Basu A, Jones AM, Cordas da Rosa Dias JP, 2018, Heterogeneity in the impact of type of schooling on adult health and lifestyle, Journal of Health Economics, Vol: 57, Pages: 1-14, ISSN: 0167-6296
Using data from a major educational reform in England and Wales, we examine heterogeneity in the long-term impacts of the exposure to different secondary schooling systems, characterized by selective early-tracking system versus non-selective comprehensive schooling, on health outcomes and smoking. We adopt a local instrumental variables approach to estimate person-centered treatment (PeT) effects, thereby recovering the full distribution of individual-level causal effects. We find that the transition from a selective early-tracking system to a non-selective one produced, on a fraction of individuals, significantly increased depression and cigarette smoking. These effects were persistent over time. Cognitive abilities did not moderate the effects, but students with lower non-cognitive skills were most likely to be negatively affected by this exposure.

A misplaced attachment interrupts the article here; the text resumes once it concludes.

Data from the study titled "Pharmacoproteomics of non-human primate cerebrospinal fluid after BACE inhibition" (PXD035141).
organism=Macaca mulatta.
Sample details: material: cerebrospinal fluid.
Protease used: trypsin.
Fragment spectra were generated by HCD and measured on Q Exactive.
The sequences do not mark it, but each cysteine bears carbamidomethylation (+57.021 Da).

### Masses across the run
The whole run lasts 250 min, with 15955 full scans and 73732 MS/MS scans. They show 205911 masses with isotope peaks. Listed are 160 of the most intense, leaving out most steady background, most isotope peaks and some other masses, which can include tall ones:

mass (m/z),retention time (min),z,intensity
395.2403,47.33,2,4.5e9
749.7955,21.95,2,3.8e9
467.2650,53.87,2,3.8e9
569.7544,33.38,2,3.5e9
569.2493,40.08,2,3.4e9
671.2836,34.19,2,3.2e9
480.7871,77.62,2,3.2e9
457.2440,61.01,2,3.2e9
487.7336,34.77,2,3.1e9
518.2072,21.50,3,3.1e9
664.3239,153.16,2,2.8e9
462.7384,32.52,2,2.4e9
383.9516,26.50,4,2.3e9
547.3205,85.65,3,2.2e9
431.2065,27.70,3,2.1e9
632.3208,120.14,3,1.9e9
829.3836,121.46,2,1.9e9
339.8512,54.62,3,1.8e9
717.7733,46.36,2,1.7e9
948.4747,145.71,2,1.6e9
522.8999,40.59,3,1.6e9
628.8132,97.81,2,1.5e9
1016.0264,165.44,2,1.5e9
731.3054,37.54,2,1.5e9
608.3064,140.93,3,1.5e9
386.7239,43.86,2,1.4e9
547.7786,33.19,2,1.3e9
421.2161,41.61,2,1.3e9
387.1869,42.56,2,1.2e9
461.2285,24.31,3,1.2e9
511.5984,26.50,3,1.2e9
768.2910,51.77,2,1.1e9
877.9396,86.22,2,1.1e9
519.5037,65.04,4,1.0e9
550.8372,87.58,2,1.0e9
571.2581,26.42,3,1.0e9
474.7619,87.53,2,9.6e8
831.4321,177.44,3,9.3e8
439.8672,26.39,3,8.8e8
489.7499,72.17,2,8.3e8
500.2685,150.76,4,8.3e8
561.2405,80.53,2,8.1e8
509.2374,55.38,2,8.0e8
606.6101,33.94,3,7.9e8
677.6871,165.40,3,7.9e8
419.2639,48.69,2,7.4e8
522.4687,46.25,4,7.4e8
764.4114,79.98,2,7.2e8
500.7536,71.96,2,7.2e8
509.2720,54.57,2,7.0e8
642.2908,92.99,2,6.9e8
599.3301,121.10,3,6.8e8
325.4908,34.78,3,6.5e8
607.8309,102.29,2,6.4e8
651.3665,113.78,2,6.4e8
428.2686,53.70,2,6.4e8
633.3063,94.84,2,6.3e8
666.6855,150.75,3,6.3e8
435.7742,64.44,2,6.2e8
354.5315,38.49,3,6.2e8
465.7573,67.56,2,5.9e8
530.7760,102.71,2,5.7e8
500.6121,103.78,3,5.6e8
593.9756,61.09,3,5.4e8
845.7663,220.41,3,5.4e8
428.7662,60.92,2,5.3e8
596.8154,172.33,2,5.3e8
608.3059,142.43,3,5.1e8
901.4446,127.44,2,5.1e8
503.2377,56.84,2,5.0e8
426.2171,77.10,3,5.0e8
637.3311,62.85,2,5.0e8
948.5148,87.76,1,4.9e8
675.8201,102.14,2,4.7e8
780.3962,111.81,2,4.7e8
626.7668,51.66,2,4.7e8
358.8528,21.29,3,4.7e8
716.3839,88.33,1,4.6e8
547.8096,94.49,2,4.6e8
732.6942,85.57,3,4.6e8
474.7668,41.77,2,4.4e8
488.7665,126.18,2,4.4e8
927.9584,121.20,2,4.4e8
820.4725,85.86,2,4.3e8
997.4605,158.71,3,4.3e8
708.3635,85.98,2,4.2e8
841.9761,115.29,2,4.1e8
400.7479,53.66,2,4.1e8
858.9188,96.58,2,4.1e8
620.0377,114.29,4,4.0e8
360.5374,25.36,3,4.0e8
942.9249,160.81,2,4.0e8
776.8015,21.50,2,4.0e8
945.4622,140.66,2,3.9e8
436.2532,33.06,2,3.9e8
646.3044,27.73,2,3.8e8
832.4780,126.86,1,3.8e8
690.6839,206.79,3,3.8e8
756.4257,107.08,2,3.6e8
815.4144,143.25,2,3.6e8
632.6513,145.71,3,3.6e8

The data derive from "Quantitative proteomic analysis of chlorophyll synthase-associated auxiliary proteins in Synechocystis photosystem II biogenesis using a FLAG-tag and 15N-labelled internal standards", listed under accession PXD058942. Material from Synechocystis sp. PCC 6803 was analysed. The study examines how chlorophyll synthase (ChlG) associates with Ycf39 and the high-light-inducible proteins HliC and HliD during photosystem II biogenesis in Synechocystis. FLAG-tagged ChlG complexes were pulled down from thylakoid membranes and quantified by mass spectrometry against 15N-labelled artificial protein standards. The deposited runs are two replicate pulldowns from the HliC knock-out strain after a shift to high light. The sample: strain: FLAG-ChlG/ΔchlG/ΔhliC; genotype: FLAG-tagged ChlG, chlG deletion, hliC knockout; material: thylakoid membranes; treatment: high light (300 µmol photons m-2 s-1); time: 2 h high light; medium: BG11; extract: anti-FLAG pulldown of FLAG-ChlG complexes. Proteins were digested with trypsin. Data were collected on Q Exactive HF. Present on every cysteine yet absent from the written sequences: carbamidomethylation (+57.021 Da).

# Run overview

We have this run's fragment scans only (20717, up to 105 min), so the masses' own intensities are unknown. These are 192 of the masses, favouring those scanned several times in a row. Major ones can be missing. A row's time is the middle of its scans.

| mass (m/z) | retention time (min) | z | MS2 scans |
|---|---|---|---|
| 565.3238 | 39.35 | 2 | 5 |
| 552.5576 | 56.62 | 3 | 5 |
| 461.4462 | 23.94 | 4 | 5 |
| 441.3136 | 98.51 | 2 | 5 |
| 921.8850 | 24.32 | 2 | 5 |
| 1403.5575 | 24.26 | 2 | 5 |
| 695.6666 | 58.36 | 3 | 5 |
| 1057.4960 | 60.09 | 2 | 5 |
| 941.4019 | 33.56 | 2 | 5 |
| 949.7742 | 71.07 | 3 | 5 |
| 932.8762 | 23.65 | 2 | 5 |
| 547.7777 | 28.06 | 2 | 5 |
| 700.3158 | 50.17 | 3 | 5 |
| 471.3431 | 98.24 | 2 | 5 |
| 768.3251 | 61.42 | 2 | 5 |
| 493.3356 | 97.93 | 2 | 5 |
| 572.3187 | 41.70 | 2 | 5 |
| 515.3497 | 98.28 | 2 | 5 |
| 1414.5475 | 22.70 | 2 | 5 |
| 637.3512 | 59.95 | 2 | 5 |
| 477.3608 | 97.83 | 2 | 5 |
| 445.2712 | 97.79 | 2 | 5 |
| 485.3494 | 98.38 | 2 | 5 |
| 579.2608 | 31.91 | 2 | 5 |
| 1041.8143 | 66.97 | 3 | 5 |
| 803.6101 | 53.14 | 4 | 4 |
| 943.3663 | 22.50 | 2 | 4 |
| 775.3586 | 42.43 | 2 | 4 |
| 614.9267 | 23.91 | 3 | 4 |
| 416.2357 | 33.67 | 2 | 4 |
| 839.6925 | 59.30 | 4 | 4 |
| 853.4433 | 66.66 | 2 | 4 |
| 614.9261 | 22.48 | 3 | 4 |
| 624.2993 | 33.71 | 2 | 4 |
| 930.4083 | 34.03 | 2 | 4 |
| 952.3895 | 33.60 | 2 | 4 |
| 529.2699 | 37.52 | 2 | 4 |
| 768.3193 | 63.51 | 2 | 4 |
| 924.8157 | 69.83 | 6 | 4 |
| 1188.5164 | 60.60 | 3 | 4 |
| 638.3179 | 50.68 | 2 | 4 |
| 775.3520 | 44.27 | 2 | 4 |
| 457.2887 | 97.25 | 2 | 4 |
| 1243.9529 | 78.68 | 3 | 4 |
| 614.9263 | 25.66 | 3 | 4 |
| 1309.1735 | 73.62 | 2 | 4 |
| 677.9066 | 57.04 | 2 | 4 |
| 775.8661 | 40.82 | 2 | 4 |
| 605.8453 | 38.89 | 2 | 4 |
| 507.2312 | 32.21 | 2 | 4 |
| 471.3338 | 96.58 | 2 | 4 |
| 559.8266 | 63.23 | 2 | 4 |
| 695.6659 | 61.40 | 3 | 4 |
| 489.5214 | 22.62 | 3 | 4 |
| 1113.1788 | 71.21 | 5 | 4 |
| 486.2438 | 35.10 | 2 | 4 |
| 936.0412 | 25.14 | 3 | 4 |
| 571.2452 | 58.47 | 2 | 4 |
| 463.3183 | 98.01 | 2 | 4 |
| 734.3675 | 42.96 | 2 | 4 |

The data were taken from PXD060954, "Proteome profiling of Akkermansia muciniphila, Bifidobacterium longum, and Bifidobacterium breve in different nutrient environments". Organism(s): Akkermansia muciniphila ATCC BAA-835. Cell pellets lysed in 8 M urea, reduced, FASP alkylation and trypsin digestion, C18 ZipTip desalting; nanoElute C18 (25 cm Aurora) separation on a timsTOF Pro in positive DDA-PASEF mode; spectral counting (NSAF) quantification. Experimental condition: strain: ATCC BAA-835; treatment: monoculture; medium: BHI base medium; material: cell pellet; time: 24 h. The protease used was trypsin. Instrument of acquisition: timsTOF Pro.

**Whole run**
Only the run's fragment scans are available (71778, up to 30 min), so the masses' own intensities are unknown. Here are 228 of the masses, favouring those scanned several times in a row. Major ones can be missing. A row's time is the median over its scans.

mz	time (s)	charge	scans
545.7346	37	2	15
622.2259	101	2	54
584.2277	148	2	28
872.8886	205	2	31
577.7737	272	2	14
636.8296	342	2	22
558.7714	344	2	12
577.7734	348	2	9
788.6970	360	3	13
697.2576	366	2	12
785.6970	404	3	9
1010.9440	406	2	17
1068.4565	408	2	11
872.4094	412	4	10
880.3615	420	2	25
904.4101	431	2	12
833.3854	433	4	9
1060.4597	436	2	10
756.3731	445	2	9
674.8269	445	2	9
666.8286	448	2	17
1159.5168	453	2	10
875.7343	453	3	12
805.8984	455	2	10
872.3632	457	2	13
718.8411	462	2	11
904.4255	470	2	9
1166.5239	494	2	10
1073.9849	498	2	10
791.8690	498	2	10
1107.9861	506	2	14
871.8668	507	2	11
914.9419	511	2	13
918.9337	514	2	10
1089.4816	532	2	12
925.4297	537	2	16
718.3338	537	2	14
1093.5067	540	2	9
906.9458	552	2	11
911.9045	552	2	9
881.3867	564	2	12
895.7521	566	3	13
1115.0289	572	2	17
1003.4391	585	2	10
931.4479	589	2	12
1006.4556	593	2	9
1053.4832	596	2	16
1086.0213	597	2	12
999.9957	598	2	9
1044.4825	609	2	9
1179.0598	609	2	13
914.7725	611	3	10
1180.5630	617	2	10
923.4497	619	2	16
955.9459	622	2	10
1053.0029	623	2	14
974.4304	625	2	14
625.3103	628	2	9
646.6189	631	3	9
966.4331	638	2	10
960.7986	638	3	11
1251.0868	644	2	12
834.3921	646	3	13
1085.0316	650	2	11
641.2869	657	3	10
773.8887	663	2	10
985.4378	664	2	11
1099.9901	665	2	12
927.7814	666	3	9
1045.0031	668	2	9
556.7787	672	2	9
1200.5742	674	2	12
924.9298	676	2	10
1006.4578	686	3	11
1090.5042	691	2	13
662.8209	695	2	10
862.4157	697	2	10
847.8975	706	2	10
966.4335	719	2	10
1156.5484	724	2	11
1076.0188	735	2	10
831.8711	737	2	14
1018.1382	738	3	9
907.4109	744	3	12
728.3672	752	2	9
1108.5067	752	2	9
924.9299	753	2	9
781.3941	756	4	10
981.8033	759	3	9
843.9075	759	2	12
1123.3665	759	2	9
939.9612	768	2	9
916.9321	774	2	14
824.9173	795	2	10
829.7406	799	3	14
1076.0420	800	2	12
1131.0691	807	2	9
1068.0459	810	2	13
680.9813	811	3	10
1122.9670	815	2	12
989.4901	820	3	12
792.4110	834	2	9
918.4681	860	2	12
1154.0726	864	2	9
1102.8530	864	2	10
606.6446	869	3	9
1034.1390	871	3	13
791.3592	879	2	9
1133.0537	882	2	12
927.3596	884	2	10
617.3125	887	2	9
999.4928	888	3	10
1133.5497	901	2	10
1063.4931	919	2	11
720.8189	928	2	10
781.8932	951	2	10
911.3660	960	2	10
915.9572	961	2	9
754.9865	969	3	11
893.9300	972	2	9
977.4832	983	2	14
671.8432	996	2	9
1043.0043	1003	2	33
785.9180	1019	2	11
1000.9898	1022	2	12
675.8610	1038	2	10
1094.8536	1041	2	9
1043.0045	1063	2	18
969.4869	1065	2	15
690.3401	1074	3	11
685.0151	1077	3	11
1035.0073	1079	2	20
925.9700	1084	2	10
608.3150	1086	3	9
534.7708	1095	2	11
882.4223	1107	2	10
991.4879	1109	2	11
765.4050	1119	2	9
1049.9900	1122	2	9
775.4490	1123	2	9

Roemer JE, Rosa Dias P, 2016, Barefoot and footloose doctors: optimal resource allocation in developing countries with medical migration, Social Choice and Welfare, Vol: 46, Pages: 335-358, ISSN: 0176-1714
Rosa Dias P, 2015, Rowing against the current., Health Econ, Vol: 24, Pages: 1248-1250
Li Donni P, Rodríguez JG, Rosa Dias P, 2015, Empirical definition of social types in the analysis of inequality of opportunity: a latent classes approach, Social Choice and Welfare, Vol: 44, Pages: 673-701, ISSN: 0176-1714
Jones AM, Roemer JE, Rosa Dias P, 2014, Equalising opportunities in health through educational policy, Social Choice and Welfare, Vol: 43, Pages: 521-545, ISSN: 0176-1714